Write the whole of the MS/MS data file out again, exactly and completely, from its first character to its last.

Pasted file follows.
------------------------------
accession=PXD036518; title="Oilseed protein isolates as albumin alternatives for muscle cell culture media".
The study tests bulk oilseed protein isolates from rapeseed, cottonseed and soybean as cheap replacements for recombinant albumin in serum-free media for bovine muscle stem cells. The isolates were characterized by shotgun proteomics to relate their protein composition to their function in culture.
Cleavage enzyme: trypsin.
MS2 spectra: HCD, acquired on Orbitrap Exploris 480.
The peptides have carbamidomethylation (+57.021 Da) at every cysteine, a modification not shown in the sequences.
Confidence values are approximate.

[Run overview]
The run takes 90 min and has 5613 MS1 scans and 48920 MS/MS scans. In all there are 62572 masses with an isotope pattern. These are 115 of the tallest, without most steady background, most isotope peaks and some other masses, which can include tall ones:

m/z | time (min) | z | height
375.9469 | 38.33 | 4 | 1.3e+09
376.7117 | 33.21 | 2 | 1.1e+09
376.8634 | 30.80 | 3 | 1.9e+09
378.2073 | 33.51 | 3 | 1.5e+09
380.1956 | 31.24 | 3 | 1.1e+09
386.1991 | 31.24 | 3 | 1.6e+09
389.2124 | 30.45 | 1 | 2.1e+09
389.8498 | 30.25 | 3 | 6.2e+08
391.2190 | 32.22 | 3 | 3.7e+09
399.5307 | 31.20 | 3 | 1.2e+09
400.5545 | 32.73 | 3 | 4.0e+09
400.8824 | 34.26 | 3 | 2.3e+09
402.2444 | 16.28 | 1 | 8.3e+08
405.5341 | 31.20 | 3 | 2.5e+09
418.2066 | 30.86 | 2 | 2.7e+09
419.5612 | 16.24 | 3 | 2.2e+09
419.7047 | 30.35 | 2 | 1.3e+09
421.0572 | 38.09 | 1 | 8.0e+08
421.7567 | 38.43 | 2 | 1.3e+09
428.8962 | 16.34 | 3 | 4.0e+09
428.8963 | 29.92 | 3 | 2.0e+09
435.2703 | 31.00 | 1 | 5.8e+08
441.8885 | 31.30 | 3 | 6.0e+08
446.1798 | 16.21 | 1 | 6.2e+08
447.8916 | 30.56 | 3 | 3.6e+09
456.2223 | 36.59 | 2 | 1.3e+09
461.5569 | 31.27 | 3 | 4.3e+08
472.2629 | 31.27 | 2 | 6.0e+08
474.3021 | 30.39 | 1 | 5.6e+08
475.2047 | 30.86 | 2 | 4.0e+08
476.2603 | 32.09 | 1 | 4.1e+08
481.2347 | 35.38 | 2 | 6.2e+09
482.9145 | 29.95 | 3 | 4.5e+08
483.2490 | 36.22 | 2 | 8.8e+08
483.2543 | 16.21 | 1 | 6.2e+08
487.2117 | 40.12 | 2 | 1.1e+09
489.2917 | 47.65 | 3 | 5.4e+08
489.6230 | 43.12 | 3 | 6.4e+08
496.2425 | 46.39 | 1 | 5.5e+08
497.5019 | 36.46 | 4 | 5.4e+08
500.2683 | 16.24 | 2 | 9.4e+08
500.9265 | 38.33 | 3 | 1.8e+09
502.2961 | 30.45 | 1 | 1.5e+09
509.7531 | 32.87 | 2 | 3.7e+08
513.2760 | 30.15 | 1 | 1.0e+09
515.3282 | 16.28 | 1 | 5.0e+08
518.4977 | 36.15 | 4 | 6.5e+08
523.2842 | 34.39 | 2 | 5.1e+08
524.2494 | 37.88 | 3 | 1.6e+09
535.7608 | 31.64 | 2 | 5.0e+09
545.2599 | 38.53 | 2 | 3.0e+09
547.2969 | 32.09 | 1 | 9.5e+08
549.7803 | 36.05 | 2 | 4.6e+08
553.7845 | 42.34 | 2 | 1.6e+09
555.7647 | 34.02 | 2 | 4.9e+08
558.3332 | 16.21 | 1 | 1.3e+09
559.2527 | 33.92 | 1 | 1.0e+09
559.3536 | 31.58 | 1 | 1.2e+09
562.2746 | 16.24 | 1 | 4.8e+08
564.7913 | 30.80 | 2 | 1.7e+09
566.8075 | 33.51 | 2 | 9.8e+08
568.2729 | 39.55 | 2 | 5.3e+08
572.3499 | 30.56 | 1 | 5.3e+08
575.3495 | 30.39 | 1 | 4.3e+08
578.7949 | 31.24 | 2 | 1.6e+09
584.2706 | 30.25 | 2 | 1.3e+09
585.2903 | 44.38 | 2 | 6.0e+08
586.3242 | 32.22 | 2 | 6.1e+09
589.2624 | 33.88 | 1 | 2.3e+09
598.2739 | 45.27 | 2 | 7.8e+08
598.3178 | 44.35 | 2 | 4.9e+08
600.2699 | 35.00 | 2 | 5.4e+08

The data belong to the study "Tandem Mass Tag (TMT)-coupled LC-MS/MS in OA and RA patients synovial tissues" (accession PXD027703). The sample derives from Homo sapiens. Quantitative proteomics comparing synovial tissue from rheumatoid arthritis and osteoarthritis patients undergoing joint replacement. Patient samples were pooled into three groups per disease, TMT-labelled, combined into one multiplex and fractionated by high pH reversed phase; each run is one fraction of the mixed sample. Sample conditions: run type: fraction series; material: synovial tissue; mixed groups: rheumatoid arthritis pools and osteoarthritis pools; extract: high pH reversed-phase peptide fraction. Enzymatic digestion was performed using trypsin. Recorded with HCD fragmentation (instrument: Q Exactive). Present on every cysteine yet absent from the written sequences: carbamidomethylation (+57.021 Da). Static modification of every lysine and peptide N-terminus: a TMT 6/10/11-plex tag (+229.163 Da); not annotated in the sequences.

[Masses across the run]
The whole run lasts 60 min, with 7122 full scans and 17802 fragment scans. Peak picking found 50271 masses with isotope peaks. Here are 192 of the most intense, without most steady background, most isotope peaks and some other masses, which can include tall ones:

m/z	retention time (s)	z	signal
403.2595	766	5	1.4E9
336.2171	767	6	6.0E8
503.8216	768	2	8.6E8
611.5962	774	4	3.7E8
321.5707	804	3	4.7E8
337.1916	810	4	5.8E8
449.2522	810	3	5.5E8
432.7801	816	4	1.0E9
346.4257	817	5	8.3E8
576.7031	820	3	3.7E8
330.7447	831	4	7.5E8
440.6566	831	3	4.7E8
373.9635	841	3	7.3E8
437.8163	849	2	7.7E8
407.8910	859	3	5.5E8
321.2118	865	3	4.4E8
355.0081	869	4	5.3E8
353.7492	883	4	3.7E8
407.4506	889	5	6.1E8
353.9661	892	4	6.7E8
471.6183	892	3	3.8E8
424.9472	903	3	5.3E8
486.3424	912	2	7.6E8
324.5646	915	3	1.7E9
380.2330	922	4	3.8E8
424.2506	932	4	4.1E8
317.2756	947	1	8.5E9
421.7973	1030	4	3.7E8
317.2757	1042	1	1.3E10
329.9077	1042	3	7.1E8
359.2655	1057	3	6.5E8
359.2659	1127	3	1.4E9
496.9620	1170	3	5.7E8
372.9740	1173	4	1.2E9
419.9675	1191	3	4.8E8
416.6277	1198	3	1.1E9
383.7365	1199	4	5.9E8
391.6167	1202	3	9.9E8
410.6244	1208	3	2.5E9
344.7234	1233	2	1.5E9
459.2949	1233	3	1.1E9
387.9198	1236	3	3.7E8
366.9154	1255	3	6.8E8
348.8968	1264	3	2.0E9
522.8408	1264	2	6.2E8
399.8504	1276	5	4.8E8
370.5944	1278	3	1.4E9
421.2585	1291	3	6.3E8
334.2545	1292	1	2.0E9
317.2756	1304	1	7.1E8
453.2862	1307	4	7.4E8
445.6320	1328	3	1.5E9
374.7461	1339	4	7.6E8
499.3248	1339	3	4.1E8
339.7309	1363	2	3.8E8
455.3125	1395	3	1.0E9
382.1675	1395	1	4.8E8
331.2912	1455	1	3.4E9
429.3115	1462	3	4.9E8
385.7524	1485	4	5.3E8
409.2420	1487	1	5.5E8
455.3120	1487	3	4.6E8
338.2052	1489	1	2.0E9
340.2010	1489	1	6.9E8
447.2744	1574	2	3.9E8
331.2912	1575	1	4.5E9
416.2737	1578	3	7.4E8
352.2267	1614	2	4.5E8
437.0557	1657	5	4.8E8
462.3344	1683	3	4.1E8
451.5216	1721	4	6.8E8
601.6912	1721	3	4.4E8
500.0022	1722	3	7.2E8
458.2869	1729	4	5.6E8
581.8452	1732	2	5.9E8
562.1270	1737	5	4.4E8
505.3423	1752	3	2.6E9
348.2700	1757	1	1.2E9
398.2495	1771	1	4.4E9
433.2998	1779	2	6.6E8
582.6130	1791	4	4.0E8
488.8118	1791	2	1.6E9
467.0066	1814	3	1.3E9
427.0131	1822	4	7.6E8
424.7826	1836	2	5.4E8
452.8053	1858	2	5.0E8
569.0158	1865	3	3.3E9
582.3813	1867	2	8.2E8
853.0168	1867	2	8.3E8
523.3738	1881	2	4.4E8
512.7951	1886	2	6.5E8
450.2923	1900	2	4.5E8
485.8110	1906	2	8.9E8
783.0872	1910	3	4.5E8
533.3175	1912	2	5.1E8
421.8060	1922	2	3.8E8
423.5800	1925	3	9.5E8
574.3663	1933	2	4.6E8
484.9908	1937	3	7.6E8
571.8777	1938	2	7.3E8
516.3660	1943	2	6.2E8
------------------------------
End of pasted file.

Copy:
accession=PXD036518; title="Oilseed protein isolates as albumin alternatives for muscle cell culture media".
The study tests bulk oilseed protein isolates from rapeseed, cottonseed and soybean as cheap replacements for recombinant albumin in serum-free media for bovine muscle stem cells. The isolates were characterized by shotgun proteomics to relate their protein composition to their function in culture.
Cleavage enzyme: trypsin.
MS2 spectra: HCD, acquired on Orbitrap Exploris 480.
The peptides have carbamidomethylation (+57.021 Da) at every cysteine, a modification not shown in the sequences.
Confidence values are approximate.

[Run overview]
The run takes 90 min and has 5613 MS1 scans and 48920 MS/MS scans. In all there are 62572 masses with an isotope pattern. These are 115 of the tallest, without most steady background, most isotope peaks and some other masses, which can include tall ones:

m/z | time (min) | z | height
375.9469 | 38.33 | 4 | 1.3e+09
376.7117 | 33.21 | 2 | 1.1e+09
376.8634 | 30.80 | 3 | 1.9e+09
378.2073 | 33.51 | 3 | 1.5e+09
380.1956 | 31.24 | 3 | 1.1e+09
386.1991 | 31.24 | 3 | 1.6e+09
389.2124 | 30.45 | 1 | 2.1e+09
389.8498 | 30.25 | 3 | 6.2e+08
391.2190 | 32.22 | 3 | 3.7e+09
399.5307 | 31.20 | 3 | 1.2e+09
400.5545 | 32.73 | 3 | 4.0e+09
400.8824 | 34.26 | 3 | 2.3e+09
402.2444 | 16.28 | 1 | 8.3e+08
405.5341 | 31.20 | 3 | 2.5e+09
418.2066 | 30.86 | 2 | 2.7e+09
419.5612 | 16.24 | 3 | 2.2e+09
419.7047 | 30.35 | 2 | 1.3e+09
421.0572 | 38.09 | 1 | 8.0e+08
421.7567 | 38.43 | 2 | 1.3e+09
428.8962 | 16.34 | 3 | 4.0e+09
428.8963 | 29.92 | 3 | 2.0e+09
435.2703 | 31.00 | 1 | 5.8e+08
441.8885 | 31.30 | 3 | 6.0e+08
446.1798 | 16.21 | 1 | 6.2e+08
447.8916 | 30.56 | 3 | 3.6e+09
456.2223 | 36.59 | 2 | 1.3e+09
461.5569 | 31.27 | 3 | 4.3e+08
472.2629 | 31.27 | 2 | 6.0e+08
474.3021 | 30.39 | 1 | 5.6e+08
475.2047 | 30.86 | 2 | 4.0e+08
476.2603 | 32.09 | 1 | 4.1e+08
481.2347 | 35.38 | 2 | 6.2e+09
482.9145 | 29.95 | 3 | 4.5e+08
483.2490 | 36.22 | 2 | 8.8e+08
483.2543 | 16.21 | 1 | 6.2e+08
487.2117 | 40.12 | 2 | 1.1e+09
489.2917 | 47.65 | 3 | 5.4e+08
489.6230 | 43.12 | 3 | 6.4e+08
496.2425 | 46.39 | 1 | 5.5e+08
497.5019 | 36.46 | 4 | 5.4e+08
500.2683 | 16.24 | 2 | 9.4e+08
500.9265 | 38.33 | 3 | 1.8e+09
502.2961 | 30.45 | 1 | 1.5e+09
509.7531 | 32.87 | 2 | 3.7e+08
513.2760 | 30.15 | 1 | 1.0e+09
515.3282 | 16.28 | 1 | 5.0e+08
518.4977 | 36.15 | 4 | 6.5e+08
523.2842 | 34.39 | 2 | 5.1e+08
524.2494 | 37.88 | 3 | 1.6e+09
535.7608 | 31.64 | 2 | 5.0e+09
545.2599 | 38.53 | 2 | 3.0e+09
547.2969 | 32.09 | 1 | 9.5e+08
549.7803 | 36.05 | 2 | 4.6e+08
553.7845 | 42.34 | 2 | 1.6e+09
555.7647 | 34.02 | 2 | 4.9e+08
558.3332 | 16.21 | 1 | 1.3e+09
559.2527 | 33.92 | 1 | 1.0e+09
559.3536 | 31.58 | 1 | 1.2e+09
562.2746 | 16.24 | 1 | 4.8e+08
564.7913 | 30.80 | 2 | 1.7e+09
566.8075 | 33.51 | 2 | 9.8e+08
568.2729 | 39.55 | 2 | 5.3e+08
572.3499 | 30.56 | 1 | 5.3e+08
575.3495 | 30.39 | 1 | 4.3e+08
578.7949 | 31.24 | 2 | 1.6e+09
584.2706 | 30.25 | 2 | 1.3e+09
585.2903 | 44.38 | 2 | 6.0e+08
586.3242 | 32.22 | 2 | 6.1e+09
589.2624 | 33.88 | 1 | 2.3e+09
598.2739 | 45.27 | 2 | 7.8e+08
598.3178 | 44.35 | 2 | 4.9e+08
600.2699 | 35.00 | 2 | 5.4e+08

The data belong to the study "Tandem Mass Tag (TMT)-coupled LC-MS/MS in OA and RA patients synovial tissues" (accession PXD027703). The sample derives from Homo sapiens. Quantitative proteomics comparing synovial tissue from rheumatoid arthritis and osteoarthritis patients undergoing joint replacement. Patient samples were pooled into three groups per disease, TMT-labelled, combined into one multiplex and fractionated by high pH reversed phase; each run is one fraction of the mixed sample. Sample conditions: run type: fraction series; material: synovial tissue; mixed groups: rheumatoid arthritis pools and osteoarthritis pools; extract: high pH reversed-phase peptide fraction. Enzymatic digestion was performed using trypsin. Recorded with HCD fragmentation (instrument: Q Exactive). Present on every cysteine yet absent from the written sequences: carbamidomethylation (+57.021 Da). Static modification of every lysine and peptide N-terminus: a TMT 6/10/11-plex tag (+229.163 Da); not annotated in the sequences.

[Masses across the run]
The whole run lasts 60 min, with 7122 full scans and 17802 fragment scans. Peak picking found 50271 masses with isotope peaks. Here are 192 of the most intense, without most steady background, most isotope peaks and some other masses, which can include tall ones:

m/z	retention time (s)	z	signal
403.2595	766	5	1.4E9
336.2171	767	6	6.0E8
503.8216	768	2	8.6E8
611.5962	774	4	3.7E8
321.5707	804	3	4.7E8
337.1916	810	4	5.8E8
449.2522	810	3	5.5E8
432.7801	816	4	1.0E9
346.4257	817	5	8.3E8
576.7031	820	3	3.7E8
330.7447	831	4	7.5E8
440.6566	831	3	4.7E8
373.9635	841	3	7.3E8
437.8163	849	2	7.7E8
407.8910	859	3	5.5E8
321.2118	865	3	4.4E8
355.0081	869	4	5.3E8
353.7492	883	4	3.7E8
407.4506	889	5	6.1E8
353.9661	892	4	6.7E8
471.6183	892	3	3.8E8
424.9472	903	3	5.3E8
486.3424	912	2	7.6E8
324.5646	915	3	1.7E9
380.2330	922	4	3.8E8
424.2506	932	4	4.1E8
317.2756	947	1	8.5E9
421.7973	1030	4	3.7E8
317.2757	1042	1	1.3E10
329.9077	1042	3	7.1E8
359.2655	1057	3	6.5E8
359.2659	1127	3	1.4E9
496.9620	1170	3	5.7E8
372.9740	1173	4	1.2E9
419.9675	1191	3	4.8E8
416.6277	1198	3	1.1E9
383.7365	1199	4	5.9E8
391.6167	1202	3	9.9E8
410.6244	1208	3	2.5E9
344.7234	1233	2	1.5E9
459.2949	1233	3	1.1E9
387.9198	1236	3	3.7E8
366.9154	1255	3	6.8E8
348.8968	1264	3	2.0E9
522.8408	1264	2	6.2E8
399.8504	1276	5	4.8E8
370.5944	1278	3	1.4E9
421.2585	1291	3	6.3E8
334.2545	1292	1	2.0E9
317.2756	1304	1	7.1E8
453.2862	1307	4	7.4E8
445.6320	1328	3	1.5E9
374.7461	1339	4	7.6E8
499.3248	1339	3	4.1E8
339.7309	1363	2	3.8E8
455.3125	1395	3	1.0E9
382.1675	1395	1	4.8E8
331.2912	1455	1	3.4E9
429.3115	1462	3	4.9E8
385.7524	1485	4	5.3E8
409.2420	1487	1	5.5E8
455.3120	1487	3	4.6E8
338.2052	1489	1	2.0E9
340.2010	1489	1	6.9E8
447.2744	1574	2	3.9E8
331.2912	1575	1	4.5E9
416.2737	1578	3	7.4E8
352.2267	1614	2	4.5E8
437.0557	1657	5	4.8E8
462.3344	1683	3	4.1E8
451.5216	1721	4	6.8E8
601.6912	1721	3	4.4E8
500.0022	1722	3	7.2E8
458.2869	1729	4	5.6E8
581.8452	1732	2	5.9E8
562.1270	1737	5	4.4E8
505.3423	1752	3	2.6E9
348.2700	1757	1	1.2E9
398.2495	1771	1	4.4E9
433.2998	1779	2	6.6E8
582.6130	1791	4	4.0E8
488.8118	1791	2	1.6E9
467.0066	1814	3	1.3E9
427.0131	1822	4	7.6E8
424.7826	1836	2	5.4E8
452.8053	1858	2	5.0E8
569.0158	1865	3	3.3E9
582.3813	1867	2	8.2E8
853.0168	1867	2	8.3E8
523.3738	1881	2	4.4E8
512.7951	1886	2	6.5E8
450.2923	1900	2	4.5E8
485.8110	1906	2	8.9E8
783.0872	1910	3	4.5E8
533.3175	1912	2	5.1E8
421.8060	1922	2	3.8E8
423.5800	1925	3	9.5E8
574.3663	1933	2	4.6E8
484.9908	1937	3	7.6E8
571.8777	1938	2	7.3E8
516.3660	1943	2	6.2E8